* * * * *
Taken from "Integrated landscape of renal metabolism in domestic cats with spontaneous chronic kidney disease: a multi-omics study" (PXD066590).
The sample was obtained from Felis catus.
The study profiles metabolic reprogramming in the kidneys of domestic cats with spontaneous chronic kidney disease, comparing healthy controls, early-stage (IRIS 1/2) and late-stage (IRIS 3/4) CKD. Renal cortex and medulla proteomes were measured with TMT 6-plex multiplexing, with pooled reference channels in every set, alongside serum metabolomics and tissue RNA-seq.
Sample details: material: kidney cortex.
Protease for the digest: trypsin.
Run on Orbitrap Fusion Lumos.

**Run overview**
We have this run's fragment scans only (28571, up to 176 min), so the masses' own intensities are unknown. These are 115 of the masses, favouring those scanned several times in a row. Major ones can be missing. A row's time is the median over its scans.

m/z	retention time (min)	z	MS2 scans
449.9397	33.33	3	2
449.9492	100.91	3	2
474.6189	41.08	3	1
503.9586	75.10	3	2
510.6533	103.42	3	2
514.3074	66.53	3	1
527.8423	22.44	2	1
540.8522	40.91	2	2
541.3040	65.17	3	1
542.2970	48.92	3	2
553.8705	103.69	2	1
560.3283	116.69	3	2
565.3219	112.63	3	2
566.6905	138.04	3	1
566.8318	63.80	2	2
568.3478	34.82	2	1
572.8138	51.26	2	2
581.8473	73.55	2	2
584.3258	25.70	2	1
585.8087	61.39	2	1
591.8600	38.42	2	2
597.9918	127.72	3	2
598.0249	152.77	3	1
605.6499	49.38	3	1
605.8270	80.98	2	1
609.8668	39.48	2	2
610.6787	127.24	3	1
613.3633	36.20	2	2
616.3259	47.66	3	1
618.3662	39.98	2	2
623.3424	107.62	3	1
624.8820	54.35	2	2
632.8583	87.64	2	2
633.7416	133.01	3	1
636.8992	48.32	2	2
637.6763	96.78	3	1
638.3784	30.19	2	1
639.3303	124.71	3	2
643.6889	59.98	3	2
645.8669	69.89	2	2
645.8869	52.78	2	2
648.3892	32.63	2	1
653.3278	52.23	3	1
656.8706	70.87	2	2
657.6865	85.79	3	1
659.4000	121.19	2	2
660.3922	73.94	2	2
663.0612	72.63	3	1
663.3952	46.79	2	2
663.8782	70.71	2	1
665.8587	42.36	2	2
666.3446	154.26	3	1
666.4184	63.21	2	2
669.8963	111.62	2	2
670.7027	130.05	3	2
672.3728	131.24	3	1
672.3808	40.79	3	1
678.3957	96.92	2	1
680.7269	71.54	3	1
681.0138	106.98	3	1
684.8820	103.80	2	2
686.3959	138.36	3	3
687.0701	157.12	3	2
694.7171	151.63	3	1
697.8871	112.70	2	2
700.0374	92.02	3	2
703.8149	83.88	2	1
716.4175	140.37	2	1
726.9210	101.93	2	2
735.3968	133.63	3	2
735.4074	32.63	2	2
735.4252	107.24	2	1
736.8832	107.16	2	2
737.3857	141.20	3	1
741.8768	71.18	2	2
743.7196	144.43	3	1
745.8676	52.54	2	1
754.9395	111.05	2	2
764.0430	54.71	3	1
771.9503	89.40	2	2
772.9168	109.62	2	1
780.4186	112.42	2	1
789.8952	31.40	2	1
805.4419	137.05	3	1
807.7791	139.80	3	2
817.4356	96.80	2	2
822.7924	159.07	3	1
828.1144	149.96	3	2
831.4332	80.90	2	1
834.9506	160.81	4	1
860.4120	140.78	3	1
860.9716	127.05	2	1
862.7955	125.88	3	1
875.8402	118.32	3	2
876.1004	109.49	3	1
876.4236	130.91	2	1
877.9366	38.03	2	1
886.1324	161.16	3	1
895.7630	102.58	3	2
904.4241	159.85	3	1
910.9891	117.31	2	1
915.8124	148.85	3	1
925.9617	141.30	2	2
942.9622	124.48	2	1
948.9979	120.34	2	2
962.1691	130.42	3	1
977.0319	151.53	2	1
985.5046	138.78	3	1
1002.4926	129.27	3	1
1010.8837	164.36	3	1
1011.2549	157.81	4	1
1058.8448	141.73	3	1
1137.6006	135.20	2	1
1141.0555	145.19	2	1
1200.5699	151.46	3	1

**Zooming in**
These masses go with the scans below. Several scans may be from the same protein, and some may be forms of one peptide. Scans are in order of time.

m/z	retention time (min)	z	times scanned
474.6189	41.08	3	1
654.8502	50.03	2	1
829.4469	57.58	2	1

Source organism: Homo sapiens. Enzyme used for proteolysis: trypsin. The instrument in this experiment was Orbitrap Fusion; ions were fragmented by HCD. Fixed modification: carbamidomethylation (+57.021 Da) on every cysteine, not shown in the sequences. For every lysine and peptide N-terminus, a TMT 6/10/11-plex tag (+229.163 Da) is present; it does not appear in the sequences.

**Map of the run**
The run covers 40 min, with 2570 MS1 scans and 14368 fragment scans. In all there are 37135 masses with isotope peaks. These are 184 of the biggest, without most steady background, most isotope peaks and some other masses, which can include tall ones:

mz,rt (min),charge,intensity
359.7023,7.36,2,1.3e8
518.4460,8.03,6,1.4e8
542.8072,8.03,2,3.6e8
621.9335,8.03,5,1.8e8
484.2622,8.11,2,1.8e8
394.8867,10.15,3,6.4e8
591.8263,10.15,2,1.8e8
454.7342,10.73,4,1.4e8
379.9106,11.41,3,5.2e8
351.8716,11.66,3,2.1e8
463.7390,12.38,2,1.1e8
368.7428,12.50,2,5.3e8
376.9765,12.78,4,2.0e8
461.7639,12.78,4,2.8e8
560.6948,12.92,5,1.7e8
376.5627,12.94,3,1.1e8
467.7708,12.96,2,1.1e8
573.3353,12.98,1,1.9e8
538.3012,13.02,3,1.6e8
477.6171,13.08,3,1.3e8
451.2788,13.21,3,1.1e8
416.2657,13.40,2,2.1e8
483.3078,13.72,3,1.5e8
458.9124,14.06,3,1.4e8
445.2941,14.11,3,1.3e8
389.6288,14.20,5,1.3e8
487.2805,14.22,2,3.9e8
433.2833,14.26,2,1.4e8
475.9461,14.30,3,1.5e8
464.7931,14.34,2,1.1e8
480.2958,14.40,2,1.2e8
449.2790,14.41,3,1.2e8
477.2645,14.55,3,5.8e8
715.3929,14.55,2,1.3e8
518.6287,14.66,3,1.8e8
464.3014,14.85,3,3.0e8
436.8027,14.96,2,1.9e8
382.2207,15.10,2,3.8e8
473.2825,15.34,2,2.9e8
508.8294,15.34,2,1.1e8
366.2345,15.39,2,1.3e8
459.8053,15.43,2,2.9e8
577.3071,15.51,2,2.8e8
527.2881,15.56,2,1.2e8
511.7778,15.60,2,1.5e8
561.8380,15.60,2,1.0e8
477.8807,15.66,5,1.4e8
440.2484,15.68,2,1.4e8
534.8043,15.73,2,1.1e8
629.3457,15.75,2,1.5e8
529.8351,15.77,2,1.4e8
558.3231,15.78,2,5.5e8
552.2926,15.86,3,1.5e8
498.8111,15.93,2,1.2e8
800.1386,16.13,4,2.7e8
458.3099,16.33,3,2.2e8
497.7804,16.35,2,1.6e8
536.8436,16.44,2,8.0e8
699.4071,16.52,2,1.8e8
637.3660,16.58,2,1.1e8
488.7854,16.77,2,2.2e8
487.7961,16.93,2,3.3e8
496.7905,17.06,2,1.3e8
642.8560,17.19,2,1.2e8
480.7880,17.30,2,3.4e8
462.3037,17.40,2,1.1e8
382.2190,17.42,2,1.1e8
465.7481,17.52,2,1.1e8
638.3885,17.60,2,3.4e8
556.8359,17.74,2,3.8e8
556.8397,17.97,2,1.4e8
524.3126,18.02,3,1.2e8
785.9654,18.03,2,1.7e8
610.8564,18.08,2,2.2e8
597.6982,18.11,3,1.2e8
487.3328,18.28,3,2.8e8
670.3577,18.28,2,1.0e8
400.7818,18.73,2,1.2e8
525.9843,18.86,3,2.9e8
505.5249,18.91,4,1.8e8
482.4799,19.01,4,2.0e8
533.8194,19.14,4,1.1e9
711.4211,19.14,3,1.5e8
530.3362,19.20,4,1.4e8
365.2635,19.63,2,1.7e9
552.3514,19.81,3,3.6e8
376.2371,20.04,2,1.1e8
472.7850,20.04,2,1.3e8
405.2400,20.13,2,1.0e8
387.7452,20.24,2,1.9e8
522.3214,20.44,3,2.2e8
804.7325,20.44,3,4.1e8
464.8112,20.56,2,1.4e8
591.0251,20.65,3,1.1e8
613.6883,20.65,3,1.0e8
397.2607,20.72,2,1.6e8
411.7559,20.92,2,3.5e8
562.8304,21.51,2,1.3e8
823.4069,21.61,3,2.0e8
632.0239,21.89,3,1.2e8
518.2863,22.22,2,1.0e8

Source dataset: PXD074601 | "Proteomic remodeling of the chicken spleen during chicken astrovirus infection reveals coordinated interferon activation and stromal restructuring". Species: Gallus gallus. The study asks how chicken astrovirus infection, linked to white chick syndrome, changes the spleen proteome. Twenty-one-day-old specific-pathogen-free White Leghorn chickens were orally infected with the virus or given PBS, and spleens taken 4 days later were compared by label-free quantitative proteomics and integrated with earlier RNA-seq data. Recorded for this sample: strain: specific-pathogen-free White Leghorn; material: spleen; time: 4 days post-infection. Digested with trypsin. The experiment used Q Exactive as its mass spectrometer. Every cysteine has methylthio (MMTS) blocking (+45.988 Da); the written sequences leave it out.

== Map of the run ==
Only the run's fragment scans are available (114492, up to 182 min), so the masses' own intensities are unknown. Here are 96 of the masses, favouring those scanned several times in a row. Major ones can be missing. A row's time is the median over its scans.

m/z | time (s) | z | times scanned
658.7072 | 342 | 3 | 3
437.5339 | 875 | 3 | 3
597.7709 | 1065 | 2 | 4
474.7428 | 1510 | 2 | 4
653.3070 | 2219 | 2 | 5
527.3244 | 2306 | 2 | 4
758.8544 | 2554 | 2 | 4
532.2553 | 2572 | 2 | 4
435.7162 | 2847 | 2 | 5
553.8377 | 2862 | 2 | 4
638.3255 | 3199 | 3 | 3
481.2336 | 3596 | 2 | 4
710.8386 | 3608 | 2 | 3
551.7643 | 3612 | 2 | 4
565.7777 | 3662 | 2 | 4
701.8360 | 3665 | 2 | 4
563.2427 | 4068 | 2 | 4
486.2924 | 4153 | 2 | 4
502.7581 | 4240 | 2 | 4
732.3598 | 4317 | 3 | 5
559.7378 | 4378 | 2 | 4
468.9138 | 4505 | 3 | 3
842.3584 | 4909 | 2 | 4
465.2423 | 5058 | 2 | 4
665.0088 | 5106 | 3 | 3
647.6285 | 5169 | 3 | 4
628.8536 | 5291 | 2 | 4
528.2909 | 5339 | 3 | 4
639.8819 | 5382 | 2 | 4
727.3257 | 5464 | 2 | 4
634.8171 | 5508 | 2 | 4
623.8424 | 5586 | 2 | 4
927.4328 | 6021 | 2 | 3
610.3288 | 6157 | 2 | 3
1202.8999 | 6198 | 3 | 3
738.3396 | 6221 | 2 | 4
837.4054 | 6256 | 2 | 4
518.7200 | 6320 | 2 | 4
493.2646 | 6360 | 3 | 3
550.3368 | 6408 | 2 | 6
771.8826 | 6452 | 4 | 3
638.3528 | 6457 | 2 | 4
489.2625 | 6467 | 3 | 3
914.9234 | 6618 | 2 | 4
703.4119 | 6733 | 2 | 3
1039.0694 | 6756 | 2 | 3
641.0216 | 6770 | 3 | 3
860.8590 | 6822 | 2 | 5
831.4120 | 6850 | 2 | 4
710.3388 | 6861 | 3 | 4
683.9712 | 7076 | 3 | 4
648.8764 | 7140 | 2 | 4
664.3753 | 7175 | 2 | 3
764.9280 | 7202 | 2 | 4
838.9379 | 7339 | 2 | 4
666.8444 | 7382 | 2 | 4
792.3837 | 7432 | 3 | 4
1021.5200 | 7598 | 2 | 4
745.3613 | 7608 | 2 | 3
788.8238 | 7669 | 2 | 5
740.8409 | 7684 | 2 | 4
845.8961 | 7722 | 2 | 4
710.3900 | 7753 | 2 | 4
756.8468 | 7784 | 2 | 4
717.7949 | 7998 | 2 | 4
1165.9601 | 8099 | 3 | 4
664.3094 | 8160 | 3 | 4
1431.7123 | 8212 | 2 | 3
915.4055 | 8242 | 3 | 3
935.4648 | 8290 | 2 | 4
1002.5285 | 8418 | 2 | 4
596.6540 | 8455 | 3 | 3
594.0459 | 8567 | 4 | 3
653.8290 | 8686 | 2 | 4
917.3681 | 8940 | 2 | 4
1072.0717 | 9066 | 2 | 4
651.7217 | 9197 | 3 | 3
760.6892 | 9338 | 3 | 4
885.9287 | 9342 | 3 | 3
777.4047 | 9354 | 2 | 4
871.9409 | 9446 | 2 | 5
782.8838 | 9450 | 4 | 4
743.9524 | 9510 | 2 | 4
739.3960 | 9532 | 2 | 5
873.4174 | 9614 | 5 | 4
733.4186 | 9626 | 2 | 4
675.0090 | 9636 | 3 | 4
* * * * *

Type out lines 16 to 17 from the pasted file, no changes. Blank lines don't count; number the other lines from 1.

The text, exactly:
527.8423	22.44	2	1
540.8522	40.91	2	2